How to Run the Butterfly Drill in Volleyball (with Variations)
The Butterfly Drill is well known by anyone who has played any form of organized volleyball.
It’s a versatile drill that can be used as a warmup or in practice to hone a variety of skills.
It can be altered to focus on serving, passing, or setting.
Coaches of all levels use the Butterfly Drill regularly and it's easy to learn.
Keep reading to find out how it can benefit you or your team, how to perform the drill in multiple formats, and more.
Benefits of the Butterfly Drill
We’ve already covered one of the best things about the butterfly drill - versatility.
The fact that the drill can be changed with minor tweaks and focus on so many aspects of the sport puts the Butterfly at the top of our list of favorite drills.
Passing is honed by requiring players to adjust to an incoming serve, overpass, or down ball.
Players will practice their ability to read an incoming ball, move their feet accordingly, and position their platform to provide a good pass to the target.
When having players serve, they’re gaining the valuable skill of serving to a specific target rather than just hoping to get the ball in bounds.
Younger players are also gaining experience using their wrist action and core strength to get the ball over the net and to the passer.
Coaches can have setters work on receiving the pass and setting to themselves or a target positioned in an area that does not inhibit the rest of the drill.
Setters need to gain experience taking live passes as often as possible.
The butterfly drill can be run quickly in a continuous motion or can be slowed down for focus on a particular area.
Let’s look at how the primary version of the drill runs.
How The Butterfly Drill in Volleyball Works
If you intend to run this as a continuous drill, it’s important to have the setter set the ball to herself and roll it to the next server in the serving line.
As you can see in the diagram, there are two spots where a line is formed:
- The servers
- The passers
Passers waiting to enter the drill wait off the sideline.
1. The server will get the ball over the net to the general area of the passer.
2. After serving, the server will proceed to the end of the passing line on the opposite side.
3. The passer will receive the serve and pass to the target (a setter in most cases).
4. The passer has two options after passing, depending on how the drill is run:
(a) She can go replace the target and the target goes to the end of the serving line on her side of the net.
(b) If there is a true setter staying in the setter spot, the passer will go to the end of the serving line on her side of the net.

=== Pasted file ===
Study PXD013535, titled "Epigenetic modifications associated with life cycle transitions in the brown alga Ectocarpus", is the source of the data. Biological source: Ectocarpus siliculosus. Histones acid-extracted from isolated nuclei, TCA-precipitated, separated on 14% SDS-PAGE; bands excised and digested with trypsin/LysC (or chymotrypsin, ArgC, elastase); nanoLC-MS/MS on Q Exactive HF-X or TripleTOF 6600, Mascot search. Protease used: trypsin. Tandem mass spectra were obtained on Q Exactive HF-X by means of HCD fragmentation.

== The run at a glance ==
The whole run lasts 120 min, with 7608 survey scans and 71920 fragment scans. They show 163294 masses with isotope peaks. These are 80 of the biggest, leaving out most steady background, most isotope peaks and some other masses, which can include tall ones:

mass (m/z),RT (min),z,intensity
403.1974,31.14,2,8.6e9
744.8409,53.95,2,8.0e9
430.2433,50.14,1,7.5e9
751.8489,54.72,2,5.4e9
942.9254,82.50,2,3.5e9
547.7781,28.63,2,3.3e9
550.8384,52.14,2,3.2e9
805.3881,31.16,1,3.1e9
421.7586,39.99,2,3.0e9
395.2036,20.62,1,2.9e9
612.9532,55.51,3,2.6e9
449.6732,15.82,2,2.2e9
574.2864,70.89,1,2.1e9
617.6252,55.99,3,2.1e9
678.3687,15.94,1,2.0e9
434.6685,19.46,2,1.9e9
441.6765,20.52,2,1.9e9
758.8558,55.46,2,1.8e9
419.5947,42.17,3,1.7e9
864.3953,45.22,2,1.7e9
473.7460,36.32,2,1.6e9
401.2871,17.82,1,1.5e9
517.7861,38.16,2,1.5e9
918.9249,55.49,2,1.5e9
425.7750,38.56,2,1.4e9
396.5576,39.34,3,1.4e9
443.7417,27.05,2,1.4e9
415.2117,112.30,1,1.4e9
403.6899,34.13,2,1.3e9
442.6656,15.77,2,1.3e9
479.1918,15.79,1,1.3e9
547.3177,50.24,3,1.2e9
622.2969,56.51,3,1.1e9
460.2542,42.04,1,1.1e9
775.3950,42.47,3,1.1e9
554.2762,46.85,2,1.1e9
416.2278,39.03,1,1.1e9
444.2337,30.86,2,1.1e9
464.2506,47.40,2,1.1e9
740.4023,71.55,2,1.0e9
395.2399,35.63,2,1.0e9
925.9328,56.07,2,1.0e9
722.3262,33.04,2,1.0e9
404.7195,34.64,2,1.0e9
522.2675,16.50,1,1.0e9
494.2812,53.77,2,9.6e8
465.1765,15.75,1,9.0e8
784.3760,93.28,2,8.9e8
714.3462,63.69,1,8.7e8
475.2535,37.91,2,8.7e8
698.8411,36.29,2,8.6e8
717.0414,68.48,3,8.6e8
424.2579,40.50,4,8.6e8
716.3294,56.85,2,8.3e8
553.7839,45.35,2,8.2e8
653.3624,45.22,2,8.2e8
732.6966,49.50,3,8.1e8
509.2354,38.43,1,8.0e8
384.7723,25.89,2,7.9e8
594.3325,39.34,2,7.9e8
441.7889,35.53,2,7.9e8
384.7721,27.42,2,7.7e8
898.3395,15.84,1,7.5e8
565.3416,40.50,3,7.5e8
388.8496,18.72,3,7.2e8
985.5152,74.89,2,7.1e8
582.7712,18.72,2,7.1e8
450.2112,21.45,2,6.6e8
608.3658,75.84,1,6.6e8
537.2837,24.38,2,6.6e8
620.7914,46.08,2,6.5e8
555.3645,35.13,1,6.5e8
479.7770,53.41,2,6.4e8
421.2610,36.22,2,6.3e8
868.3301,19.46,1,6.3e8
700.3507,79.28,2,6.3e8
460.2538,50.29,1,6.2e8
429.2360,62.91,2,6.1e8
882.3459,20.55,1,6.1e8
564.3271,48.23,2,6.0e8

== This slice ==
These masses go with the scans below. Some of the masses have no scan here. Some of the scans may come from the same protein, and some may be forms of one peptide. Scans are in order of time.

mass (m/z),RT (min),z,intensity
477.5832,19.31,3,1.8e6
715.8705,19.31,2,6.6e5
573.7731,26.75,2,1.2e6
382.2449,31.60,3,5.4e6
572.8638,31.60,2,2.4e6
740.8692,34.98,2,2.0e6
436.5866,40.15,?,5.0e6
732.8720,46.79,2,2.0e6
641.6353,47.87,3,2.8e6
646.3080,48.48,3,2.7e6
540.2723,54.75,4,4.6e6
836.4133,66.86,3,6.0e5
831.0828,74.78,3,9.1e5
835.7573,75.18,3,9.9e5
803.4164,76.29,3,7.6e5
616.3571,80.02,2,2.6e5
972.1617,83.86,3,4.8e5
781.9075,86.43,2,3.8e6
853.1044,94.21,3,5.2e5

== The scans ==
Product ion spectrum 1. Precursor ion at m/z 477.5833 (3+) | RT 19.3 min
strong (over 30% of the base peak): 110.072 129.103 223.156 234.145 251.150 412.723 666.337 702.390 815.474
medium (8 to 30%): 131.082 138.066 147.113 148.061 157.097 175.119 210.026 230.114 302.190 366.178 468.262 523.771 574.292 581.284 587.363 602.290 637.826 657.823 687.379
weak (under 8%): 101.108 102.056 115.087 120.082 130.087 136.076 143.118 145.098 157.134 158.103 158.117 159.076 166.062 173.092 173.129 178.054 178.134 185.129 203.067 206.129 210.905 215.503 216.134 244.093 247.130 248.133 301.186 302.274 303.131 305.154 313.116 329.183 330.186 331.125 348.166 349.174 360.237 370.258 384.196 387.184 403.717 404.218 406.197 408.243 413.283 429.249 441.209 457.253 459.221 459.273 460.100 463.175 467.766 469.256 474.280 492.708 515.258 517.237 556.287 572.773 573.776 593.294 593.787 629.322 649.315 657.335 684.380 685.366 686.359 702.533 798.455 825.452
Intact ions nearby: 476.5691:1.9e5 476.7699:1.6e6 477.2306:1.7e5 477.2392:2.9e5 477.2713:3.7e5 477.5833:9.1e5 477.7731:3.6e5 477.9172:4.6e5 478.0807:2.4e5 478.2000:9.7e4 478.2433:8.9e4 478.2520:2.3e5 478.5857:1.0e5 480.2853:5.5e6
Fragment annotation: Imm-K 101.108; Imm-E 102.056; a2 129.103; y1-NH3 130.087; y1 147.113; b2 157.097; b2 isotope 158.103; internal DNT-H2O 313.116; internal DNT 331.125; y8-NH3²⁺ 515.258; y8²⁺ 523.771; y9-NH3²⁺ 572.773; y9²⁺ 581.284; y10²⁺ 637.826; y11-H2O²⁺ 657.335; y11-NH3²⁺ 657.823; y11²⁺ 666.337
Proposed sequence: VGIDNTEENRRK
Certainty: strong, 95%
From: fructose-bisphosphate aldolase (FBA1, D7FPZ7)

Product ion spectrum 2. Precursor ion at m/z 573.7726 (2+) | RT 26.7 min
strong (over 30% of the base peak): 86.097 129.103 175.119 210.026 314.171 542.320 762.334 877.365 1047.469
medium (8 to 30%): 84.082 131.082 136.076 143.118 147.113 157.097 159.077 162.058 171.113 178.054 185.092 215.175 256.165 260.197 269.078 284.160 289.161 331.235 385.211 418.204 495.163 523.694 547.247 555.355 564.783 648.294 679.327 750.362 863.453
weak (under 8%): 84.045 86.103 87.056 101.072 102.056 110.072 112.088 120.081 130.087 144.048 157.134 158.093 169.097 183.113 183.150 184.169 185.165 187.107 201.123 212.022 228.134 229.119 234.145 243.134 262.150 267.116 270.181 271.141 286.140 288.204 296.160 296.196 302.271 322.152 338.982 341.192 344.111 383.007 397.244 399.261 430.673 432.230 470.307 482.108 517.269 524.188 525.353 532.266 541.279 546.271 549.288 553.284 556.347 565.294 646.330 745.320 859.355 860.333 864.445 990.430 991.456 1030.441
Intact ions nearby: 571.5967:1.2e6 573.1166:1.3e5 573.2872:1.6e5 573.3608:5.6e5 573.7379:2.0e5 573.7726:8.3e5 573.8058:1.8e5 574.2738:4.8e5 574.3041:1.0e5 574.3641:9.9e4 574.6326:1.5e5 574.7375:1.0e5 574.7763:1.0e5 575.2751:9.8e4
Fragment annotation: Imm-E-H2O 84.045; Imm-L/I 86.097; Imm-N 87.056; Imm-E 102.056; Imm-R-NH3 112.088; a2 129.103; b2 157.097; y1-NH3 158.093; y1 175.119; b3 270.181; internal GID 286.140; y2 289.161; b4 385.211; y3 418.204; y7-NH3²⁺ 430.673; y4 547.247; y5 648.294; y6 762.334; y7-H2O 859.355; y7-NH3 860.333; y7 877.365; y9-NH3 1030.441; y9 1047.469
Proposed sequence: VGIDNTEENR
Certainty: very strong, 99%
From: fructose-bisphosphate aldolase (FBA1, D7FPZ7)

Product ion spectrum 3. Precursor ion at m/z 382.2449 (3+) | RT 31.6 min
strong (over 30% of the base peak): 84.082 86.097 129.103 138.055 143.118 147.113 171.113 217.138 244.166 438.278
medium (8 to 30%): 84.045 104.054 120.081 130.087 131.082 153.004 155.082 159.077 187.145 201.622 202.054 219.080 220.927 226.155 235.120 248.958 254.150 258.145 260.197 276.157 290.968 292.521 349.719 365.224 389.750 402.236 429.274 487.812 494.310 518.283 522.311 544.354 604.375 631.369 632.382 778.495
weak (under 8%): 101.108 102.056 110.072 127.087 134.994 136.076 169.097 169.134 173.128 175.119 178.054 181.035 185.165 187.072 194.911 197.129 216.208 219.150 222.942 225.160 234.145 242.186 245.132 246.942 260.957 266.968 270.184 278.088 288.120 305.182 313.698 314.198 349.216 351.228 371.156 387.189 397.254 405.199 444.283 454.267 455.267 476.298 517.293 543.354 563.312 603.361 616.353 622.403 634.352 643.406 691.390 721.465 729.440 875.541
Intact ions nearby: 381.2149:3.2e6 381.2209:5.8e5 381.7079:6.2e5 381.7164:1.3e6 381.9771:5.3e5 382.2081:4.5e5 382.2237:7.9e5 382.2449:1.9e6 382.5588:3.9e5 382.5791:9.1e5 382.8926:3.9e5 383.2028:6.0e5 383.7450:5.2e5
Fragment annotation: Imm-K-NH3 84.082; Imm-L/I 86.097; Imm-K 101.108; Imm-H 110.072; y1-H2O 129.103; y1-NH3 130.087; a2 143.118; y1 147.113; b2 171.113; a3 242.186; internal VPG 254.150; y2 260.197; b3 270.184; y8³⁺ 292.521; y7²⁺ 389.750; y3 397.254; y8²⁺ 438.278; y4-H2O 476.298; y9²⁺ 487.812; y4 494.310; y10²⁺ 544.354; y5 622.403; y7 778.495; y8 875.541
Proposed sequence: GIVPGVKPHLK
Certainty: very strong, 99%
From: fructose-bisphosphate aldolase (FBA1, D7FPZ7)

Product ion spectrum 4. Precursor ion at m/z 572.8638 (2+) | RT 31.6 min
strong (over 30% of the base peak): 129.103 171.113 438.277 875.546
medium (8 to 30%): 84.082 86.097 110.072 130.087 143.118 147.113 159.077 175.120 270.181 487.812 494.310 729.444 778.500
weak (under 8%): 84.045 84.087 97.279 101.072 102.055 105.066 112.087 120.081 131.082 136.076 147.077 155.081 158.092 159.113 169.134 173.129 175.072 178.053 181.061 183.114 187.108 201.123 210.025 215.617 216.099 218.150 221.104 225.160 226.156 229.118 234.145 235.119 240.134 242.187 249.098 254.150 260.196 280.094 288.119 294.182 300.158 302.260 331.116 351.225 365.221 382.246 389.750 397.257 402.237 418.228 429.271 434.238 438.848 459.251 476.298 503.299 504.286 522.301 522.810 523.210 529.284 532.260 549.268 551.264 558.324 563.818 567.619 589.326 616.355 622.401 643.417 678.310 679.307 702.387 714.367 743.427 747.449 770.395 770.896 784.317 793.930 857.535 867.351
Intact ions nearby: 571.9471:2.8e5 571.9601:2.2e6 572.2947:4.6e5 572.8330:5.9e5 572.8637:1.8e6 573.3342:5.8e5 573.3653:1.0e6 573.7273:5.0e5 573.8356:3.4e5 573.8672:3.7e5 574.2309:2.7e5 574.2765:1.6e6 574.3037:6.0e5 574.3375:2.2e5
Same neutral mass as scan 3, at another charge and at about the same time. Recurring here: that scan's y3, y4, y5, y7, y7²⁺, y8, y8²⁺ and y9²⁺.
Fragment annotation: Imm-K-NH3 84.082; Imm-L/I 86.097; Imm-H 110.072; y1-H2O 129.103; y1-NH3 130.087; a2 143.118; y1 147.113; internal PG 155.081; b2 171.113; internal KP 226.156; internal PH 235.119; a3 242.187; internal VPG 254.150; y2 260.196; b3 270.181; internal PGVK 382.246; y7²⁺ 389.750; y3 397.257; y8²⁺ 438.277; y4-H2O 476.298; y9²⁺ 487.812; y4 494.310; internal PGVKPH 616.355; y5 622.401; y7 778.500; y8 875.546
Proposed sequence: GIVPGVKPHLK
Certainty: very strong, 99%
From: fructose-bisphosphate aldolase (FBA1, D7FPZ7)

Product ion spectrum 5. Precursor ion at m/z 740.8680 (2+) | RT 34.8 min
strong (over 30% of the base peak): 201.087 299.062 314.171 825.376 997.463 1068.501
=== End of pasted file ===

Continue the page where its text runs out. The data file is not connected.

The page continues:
5. The server next in line will receive a ball rolled from the target or setter.
6. The next serve is put in play as soon as the new passer is on the court.
Keeping Score - Make the drill more challenging by counting only good passes as points. Alternatively, you can set a goal for serves/passes in a row without stopping the drill.
Make it Easier - You can make it easier by making the serve a toss or a down ball rather than requiring an accurate serve.
Serve Receive - You can alter the passer positioning to replicate more of a serve receive scenario.
Hustle Mode - Make passers wait until the serve is hit to enter the court. This will create even more stress for the passer to deal with.
High-Energy - As opposed to servers, you can have the setter set balls to back-row hitters entering the court from the same spot. This is an added challenge and is great for high-level teams.
Things Coaches Should Watch Out For
Coaches should be focused primarily on the passers in this drill.
If a server is having a problem, it will be very obvious.
The Butterfly Drill puts pressure on the passers to ignore the commotion of activity around them and accomplish the task at hand:
A good pass.
1. Passers should not be squaring off to the target, unless the ball is a free ball or high, arching hit. Emphasize the proper positioning of the passing platform to direct the ball to the target.
2. Encourage the passer to hold and evaluate her platform after each pass. A quick look at the platform can diagnose myriad reasons for a bad pass.
3. The platform should be strong and away from the body. The weight and shoulders should be forward to encourage a strong, stable base to pass from.
4. This drill should encourage hustle. Players should sprint from serving to passing, to target, to serving.
5. Encourage your servers to offer passers some challenges. The better your players, the more challenging the serve should be.
6. The target should not have to move more than one step in any direction to count the pass as “good”.
Coaches need to find drills that can accomplish development in many areas at once.
The Butterfly Drill keeps the entire team involved while allowing players to work many skills.
The flexibility of the drill is invaluable.
It can be started and run by players without the need for coaching to be involved.
If the drill gets too chaotic for the level of your players, you can remove a few balls from the rotation or change serves to tosses.
The Butterfly Drill will be a great addition to your practice and warmup routines.
Install it slowly and enjoy an easy, continuous drill that requires little oversight!